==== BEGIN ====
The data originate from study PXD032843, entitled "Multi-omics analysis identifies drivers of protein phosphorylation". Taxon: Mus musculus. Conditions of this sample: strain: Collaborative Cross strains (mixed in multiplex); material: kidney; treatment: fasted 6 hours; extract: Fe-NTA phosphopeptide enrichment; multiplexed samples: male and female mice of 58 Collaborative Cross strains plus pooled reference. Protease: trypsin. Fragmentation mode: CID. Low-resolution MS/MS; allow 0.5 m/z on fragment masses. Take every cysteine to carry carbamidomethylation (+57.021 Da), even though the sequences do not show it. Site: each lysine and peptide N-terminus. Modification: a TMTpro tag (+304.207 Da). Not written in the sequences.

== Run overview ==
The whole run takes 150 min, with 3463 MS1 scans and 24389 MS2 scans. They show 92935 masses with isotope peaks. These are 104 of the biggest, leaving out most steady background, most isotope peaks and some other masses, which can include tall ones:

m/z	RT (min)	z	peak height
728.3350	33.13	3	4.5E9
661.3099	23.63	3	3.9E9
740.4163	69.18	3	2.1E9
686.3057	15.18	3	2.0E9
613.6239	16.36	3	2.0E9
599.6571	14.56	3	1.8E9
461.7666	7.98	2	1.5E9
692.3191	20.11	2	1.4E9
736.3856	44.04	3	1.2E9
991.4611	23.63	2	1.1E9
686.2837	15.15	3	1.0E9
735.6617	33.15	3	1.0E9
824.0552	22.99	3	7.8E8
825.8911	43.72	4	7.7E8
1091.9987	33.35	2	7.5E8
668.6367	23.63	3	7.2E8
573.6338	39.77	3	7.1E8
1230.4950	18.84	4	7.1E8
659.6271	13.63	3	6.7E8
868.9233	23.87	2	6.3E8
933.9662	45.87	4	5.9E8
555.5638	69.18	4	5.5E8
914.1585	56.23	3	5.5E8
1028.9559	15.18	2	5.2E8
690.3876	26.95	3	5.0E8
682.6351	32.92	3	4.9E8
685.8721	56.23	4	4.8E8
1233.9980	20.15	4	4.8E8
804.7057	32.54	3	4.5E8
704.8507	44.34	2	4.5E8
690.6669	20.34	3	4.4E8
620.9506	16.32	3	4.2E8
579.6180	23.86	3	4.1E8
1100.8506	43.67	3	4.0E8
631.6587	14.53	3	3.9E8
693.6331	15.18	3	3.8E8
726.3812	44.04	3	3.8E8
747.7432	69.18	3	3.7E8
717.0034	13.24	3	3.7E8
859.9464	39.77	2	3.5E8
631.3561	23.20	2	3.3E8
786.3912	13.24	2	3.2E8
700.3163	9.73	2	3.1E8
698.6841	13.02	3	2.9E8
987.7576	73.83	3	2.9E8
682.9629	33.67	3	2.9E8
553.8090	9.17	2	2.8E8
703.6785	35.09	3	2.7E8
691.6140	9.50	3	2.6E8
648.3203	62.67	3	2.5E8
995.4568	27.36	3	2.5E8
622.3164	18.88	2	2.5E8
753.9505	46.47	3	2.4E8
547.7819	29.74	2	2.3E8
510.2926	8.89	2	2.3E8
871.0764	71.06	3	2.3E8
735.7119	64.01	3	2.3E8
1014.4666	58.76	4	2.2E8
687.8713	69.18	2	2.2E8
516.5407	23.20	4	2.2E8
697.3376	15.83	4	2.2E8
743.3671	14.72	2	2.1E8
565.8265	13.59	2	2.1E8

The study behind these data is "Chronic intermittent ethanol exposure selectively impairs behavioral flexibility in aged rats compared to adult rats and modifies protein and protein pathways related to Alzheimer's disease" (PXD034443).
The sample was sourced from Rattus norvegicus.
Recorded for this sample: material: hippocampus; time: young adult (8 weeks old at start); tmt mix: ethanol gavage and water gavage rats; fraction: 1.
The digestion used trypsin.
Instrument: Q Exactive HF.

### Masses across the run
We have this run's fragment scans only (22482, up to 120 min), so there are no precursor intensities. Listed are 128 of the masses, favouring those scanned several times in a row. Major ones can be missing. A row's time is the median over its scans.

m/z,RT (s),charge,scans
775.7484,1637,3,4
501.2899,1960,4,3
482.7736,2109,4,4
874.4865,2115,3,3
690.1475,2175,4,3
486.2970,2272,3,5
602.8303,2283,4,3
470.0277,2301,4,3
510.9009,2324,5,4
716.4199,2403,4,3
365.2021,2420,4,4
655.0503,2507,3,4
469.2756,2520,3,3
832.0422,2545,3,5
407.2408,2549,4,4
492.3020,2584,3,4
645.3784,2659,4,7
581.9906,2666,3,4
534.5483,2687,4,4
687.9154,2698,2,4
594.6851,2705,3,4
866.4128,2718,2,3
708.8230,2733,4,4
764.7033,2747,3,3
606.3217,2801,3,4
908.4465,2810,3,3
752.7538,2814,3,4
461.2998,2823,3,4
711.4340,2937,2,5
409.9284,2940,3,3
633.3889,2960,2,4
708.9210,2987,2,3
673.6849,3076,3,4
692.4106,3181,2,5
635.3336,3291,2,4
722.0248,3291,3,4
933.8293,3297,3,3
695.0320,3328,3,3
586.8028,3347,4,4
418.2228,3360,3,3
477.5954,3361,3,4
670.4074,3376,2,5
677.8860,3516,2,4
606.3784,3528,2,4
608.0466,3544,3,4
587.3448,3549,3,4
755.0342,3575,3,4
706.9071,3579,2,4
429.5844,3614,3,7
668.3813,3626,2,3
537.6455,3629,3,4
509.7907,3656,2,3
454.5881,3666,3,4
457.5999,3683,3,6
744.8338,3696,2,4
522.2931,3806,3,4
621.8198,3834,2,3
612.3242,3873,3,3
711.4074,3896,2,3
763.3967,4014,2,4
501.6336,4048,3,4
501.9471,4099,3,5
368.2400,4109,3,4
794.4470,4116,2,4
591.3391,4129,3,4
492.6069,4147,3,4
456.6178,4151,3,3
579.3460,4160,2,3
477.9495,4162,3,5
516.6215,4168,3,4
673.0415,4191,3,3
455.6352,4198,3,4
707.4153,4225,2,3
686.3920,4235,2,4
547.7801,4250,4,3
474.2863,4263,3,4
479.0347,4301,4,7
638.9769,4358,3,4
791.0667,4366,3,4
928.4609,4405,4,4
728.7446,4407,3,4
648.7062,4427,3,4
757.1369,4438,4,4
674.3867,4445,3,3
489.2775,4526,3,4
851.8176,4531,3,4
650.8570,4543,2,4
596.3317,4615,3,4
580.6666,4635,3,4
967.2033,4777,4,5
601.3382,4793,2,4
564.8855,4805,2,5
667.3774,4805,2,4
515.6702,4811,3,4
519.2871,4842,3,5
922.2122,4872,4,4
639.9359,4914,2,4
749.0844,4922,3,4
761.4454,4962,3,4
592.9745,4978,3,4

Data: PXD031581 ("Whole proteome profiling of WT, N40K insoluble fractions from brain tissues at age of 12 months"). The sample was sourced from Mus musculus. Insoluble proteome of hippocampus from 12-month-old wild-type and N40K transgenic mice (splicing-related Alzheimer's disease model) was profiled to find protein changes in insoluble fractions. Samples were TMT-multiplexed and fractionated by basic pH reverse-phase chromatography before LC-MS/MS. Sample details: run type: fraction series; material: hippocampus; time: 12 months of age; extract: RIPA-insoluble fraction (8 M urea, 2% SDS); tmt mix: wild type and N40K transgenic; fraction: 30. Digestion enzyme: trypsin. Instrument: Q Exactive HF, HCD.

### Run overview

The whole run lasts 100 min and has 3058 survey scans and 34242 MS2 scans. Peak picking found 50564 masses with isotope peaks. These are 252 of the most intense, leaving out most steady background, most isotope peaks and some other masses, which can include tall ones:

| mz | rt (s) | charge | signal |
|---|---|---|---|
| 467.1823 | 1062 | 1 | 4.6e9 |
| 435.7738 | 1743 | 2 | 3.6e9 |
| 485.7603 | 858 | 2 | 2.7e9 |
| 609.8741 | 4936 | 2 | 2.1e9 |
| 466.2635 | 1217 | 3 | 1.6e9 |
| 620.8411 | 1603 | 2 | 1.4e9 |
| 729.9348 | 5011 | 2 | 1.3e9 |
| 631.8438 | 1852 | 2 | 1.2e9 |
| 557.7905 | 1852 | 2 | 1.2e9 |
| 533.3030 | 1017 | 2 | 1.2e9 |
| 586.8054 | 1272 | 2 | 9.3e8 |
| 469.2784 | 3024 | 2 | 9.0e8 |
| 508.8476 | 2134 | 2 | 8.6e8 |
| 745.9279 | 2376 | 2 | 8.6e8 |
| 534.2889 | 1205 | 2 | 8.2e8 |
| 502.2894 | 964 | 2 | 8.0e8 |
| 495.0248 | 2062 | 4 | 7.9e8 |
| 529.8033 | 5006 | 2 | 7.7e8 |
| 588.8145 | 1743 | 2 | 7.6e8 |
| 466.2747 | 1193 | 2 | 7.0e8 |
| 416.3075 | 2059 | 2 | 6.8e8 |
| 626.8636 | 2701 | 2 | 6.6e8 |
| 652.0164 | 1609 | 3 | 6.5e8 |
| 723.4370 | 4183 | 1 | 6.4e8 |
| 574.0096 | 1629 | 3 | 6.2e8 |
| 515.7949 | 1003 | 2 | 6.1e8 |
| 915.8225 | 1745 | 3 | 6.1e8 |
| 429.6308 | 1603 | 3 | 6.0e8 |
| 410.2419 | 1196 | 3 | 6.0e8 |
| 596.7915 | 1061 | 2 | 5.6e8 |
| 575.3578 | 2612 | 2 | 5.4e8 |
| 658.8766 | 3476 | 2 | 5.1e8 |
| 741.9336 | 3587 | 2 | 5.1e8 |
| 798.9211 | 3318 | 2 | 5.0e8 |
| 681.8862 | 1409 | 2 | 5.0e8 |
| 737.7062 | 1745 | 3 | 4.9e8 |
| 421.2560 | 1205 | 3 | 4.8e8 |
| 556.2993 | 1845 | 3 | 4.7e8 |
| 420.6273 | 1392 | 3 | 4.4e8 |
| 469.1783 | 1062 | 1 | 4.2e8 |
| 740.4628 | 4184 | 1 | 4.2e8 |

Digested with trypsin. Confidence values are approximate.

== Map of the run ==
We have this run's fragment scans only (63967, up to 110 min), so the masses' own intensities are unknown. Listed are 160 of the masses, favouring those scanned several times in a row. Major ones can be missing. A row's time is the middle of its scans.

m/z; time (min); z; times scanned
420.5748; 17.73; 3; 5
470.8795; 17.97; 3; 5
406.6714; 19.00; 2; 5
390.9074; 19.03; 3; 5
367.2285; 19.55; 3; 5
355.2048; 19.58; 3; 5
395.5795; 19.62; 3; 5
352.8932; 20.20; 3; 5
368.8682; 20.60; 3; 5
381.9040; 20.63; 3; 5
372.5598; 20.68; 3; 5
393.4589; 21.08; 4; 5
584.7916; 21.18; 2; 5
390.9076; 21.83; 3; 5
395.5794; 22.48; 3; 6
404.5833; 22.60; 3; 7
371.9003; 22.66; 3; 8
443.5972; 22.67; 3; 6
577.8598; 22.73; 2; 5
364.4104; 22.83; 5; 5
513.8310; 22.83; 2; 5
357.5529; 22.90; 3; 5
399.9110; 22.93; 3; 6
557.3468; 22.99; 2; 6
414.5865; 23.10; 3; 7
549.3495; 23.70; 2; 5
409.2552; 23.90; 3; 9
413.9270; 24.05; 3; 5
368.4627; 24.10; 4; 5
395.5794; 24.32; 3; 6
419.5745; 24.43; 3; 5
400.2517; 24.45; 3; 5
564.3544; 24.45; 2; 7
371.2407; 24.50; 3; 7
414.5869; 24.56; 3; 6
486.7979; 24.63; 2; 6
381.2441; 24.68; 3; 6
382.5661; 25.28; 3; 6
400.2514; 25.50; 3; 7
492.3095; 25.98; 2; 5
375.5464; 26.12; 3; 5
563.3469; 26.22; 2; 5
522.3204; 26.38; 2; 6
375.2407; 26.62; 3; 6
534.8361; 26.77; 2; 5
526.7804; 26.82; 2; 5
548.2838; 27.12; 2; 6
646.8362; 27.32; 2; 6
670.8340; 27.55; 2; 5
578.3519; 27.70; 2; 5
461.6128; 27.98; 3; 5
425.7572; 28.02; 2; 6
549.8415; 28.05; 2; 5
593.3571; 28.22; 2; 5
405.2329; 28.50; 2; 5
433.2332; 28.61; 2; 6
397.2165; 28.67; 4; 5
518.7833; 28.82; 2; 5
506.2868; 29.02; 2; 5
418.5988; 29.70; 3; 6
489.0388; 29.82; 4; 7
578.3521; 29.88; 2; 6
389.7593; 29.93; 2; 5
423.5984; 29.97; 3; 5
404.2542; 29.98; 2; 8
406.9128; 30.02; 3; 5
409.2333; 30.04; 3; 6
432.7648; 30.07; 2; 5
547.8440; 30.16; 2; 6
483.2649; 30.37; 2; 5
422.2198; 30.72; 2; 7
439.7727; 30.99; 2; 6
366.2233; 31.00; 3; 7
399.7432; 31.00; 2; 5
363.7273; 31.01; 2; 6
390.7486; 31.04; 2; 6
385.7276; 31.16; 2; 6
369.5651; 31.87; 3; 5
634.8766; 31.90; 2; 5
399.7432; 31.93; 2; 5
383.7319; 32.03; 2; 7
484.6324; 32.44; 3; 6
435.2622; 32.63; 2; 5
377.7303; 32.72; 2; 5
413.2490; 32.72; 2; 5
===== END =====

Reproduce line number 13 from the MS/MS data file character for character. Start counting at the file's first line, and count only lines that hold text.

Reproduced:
736.3856	44.04	3	1.2E9